The Boston Police Department may soon enact controversial plan to utilize software that would scan social media for criminal activity and threats. While proponents of the plan say the software will make Boston a safer city, civil liberties groups say it would be an invasion of privacy.

The software will be able to search blogs, chat rooms, websites and social media platforms to provide law enforcement officials with a physical location of where a post originated, and send alerts when posts are made that fill certain criteria, according to the Boston Globe. The department plans to spend up to $1.4 million on the software and hopes to select a vendor early this month.

“The technology will be used in accordance to strict policies and procedures and within the parameters of state and federal laws,” police spokesman Lieutenant Detective Michael McCarthy said in a statement. “The information looked at is only what is already publicly available.”

Boston Mayor Martin Walsh says he supports the department’s plans, stressing that the focus of the online scrutiny will be on combating terrorism in the Boston metro area, according to the Boston Globe.

Boston Police Commissioner William Evans said the attack last month at Ohio State University is the latest illustration of why law enforcement officials need to use every tool available to stop terrorism and violence before it starts, according to The Wall Street Journal.

Officials say an Islamic State terror group may have influenced the suspect in the Ohio State attacks, The Wall Street Journal reports. A Facebook post written by suspected shooter Abdul Razak Ali Artan suggested he was upset by what he understood to be the mistreatment of Muslims in America, but he expressed no loyalty with a specific group or ideology.

Edward Davis, the Boston police commissioner during the 2013 Boston Marathon bombings supports the use of such technologies, but admits they aren’t a silver bullet.  “The more you know about someone, the more you can make informed decisions about how many resources to put into those people,” Davis told The Wall Street Journal. He admits, though, such technology would have done little to stop the Boston Marathon bombing, as the attackers were not very active on social media.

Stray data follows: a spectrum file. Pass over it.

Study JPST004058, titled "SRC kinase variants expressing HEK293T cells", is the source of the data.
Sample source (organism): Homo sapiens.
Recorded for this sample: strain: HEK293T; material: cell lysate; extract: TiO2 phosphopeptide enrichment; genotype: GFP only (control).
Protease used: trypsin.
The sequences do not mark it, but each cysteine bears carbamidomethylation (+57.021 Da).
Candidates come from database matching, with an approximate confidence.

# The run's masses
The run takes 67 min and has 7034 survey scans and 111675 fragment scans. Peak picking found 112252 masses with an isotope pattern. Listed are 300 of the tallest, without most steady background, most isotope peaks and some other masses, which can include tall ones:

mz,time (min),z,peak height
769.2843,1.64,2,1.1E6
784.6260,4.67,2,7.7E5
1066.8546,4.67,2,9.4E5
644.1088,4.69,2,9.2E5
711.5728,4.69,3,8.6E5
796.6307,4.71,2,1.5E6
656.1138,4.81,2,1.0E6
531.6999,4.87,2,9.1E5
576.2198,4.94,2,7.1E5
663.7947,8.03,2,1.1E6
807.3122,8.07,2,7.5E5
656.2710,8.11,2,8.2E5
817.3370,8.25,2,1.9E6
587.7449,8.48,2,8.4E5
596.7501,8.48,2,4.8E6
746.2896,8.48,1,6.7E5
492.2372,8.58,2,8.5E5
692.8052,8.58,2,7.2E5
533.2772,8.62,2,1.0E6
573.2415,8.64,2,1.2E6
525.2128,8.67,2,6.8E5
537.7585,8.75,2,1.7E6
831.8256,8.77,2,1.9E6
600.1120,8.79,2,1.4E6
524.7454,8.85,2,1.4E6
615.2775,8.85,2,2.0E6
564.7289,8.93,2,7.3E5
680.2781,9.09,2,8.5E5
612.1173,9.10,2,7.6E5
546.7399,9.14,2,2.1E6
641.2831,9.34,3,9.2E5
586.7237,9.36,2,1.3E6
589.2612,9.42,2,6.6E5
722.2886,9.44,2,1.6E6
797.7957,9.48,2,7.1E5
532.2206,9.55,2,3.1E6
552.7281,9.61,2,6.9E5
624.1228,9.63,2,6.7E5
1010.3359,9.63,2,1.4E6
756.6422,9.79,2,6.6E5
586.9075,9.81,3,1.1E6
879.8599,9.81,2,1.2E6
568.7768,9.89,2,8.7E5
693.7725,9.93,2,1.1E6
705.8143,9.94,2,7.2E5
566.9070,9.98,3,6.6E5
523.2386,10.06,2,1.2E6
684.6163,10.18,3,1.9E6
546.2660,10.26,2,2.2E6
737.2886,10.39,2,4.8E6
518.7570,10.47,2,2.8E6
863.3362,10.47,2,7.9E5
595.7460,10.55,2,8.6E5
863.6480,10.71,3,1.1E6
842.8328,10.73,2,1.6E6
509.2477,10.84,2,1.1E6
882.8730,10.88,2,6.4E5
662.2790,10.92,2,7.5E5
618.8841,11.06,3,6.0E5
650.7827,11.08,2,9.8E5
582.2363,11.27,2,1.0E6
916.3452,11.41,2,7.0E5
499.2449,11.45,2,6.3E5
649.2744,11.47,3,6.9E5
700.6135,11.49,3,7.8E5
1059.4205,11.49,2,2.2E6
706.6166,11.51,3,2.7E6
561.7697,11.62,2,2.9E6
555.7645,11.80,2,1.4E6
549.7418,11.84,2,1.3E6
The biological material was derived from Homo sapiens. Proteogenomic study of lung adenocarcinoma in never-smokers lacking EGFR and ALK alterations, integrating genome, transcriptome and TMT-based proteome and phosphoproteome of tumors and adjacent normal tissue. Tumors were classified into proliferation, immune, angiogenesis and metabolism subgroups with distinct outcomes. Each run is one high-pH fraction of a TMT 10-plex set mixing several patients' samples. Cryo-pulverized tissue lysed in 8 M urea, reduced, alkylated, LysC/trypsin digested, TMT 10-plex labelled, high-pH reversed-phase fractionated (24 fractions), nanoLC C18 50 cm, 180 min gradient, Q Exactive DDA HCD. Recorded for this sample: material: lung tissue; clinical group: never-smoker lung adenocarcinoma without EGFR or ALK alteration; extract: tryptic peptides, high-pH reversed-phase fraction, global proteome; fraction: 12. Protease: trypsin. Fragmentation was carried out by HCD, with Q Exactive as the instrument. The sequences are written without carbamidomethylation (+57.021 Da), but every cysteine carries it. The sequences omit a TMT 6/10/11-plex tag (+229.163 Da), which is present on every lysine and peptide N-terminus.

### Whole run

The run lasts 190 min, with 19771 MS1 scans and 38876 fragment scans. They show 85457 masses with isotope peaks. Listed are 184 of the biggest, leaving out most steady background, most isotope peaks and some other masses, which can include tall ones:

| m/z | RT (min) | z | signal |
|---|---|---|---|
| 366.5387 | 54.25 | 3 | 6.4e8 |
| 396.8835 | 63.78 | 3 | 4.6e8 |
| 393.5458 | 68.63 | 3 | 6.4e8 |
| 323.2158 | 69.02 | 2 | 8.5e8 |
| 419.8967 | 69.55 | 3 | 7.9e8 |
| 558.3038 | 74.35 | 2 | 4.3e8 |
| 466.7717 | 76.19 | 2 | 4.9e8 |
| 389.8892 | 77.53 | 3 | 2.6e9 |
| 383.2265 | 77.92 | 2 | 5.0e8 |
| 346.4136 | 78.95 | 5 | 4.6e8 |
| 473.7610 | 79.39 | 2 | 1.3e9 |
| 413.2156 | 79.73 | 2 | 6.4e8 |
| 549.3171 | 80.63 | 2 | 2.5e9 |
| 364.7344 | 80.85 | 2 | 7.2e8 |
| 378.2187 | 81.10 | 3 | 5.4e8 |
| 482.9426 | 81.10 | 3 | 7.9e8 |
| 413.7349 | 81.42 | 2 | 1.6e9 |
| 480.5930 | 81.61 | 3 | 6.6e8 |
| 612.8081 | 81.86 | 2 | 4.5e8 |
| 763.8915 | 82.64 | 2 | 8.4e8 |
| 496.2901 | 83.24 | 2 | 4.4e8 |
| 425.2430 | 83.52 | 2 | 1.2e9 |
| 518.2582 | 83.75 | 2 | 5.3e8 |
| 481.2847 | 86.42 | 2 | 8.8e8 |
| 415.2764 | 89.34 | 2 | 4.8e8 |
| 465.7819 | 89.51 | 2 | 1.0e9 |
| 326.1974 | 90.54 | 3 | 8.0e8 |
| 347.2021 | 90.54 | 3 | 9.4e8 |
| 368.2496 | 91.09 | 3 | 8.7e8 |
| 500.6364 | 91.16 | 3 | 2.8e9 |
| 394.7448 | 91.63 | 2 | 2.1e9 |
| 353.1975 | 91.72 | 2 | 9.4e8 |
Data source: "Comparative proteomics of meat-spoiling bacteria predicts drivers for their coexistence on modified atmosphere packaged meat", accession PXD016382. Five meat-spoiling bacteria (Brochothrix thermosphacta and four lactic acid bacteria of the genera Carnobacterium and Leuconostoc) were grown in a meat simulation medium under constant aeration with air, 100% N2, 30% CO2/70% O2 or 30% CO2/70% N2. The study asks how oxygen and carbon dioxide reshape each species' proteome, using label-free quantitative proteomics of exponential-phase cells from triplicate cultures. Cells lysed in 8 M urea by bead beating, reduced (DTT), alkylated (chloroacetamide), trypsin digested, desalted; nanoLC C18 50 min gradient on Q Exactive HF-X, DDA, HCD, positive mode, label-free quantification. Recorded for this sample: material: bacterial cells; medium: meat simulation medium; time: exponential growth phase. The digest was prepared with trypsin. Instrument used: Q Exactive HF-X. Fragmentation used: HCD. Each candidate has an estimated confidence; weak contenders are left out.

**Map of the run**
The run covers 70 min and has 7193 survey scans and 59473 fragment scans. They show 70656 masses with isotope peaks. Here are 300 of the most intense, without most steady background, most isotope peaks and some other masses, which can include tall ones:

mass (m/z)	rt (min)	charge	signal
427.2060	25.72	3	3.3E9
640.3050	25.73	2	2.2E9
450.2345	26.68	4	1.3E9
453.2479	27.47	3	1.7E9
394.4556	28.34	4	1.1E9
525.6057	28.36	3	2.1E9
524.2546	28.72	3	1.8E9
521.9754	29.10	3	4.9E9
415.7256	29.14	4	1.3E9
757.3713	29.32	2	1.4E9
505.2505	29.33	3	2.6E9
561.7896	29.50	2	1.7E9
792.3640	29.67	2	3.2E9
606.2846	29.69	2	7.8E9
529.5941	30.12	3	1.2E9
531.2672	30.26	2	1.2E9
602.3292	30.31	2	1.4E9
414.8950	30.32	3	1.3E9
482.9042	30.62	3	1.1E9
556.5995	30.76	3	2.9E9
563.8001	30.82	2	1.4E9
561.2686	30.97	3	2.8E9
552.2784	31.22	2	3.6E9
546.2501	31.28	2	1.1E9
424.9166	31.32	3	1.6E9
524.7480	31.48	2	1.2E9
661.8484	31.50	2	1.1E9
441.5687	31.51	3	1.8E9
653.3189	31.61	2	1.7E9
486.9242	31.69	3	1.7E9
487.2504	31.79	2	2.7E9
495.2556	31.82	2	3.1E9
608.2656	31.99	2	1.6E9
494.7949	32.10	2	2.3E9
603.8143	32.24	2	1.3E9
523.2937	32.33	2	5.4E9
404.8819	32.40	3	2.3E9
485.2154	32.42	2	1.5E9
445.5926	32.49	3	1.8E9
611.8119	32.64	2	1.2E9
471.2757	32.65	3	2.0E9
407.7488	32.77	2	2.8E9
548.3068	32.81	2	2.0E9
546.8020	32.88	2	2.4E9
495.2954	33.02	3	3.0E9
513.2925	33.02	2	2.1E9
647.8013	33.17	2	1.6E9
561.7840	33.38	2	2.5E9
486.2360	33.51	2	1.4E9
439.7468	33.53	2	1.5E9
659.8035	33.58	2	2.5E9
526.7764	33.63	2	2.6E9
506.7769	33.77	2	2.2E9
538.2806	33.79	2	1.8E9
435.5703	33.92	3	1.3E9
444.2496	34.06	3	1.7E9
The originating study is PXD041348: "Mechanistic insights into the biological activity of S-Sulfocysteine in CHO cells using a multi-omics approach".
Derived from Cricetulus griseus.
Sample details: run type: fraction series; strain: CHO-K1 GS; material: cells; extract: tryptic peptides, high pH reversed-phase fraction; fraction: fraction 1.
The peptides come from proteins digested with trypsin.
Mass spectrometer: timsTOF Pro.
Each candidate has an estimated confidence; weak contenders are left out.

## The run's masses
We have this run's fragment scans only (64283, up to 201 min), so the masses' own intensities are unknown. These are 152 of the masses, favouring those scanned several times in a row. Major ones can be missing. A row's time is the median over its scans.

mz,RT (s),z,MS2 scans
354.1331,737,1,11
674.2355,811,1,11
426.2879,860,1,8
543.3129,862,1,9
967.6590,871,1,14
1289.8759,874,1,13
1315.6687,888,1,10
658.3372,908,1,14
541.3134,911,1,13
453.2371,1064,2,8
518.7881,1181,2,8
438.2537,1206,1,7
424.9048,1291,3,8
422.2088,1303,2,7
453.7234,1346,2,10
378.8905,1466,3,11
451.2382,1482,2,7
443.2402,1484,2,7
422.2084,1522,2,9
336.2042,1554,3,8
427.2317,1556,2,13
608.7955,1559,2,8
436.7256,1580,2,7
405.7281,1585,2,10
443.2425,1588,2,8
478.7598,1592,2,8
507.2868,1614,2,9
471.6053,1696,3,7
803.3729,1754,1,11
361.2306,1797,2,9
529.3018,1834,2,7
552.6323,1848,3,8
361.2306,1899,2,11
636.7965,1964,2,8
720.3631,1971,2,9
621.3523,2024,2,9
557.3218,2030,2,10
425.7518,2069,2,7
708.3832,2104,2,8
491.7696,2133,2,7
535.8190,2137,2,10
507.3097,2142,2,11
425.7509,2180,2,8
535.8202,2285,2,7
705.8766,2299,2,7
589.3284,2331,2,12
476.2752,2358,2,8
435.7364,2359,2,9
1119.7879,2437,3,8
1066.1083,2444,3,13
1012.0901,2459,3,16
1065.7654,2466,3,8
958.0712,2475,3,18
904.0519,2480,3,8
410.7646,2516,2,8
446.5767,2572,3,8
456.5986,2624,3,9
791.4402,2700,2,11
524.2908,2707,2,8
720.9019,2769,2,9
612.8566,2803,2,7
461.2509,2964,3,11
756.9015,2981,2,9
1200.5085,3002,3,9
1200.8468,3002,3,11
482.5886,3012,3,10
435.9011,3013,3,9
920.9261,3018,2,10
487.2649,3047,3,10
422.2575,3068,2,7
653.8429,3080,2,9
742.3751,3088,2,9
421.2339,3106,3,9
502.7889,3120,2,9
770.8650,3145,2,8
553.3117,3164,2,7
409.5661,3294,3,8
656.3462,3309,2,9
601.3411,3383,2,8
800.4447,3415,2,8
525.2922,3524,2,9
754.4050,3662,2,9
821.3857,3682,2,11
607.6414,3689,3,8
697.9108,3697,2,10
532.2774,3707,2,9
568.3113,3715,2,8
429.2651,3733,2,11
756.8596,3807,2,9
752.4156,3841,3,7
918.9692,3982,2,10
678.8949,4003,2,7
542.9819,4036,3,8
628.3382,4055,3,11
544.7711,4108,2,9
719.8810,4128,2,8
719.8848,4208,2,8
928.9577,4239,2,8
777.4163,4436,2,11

Watchdog groups are apprehensive about Boston’s plan, calling the monitoring “alarming” and accused the department of a lack of transparency in their software selection processes. The American Civil Liberties Union has recently criticized the police departments of two other cities for the use of similar software and tactics.

“The Boston Police Department did not go through any process to get feedback from the public,” Kade Crockford, director of the Technology for Liberty Program at the American Civil Liberties Union of Massachusetts, told The Boston Globe. The department did not ask “whether we want our tax dollars spent on something like this.”

Similar systems have been used in cities across the nation, including Chicago and Detroit, but Crockford fears the monitoring software will stifle free speech online. She calls the program a waste or resources and worries it would be used to target members of specific political groups.

“We have a right to speech, and programs like this chill that speech,” she told the Boston Globe. “The Boston Police Department is supposed to be operating on a community policing framework; monitoring and tracking posting habits . . . is not only a threat to civilization but a threat to ideas.”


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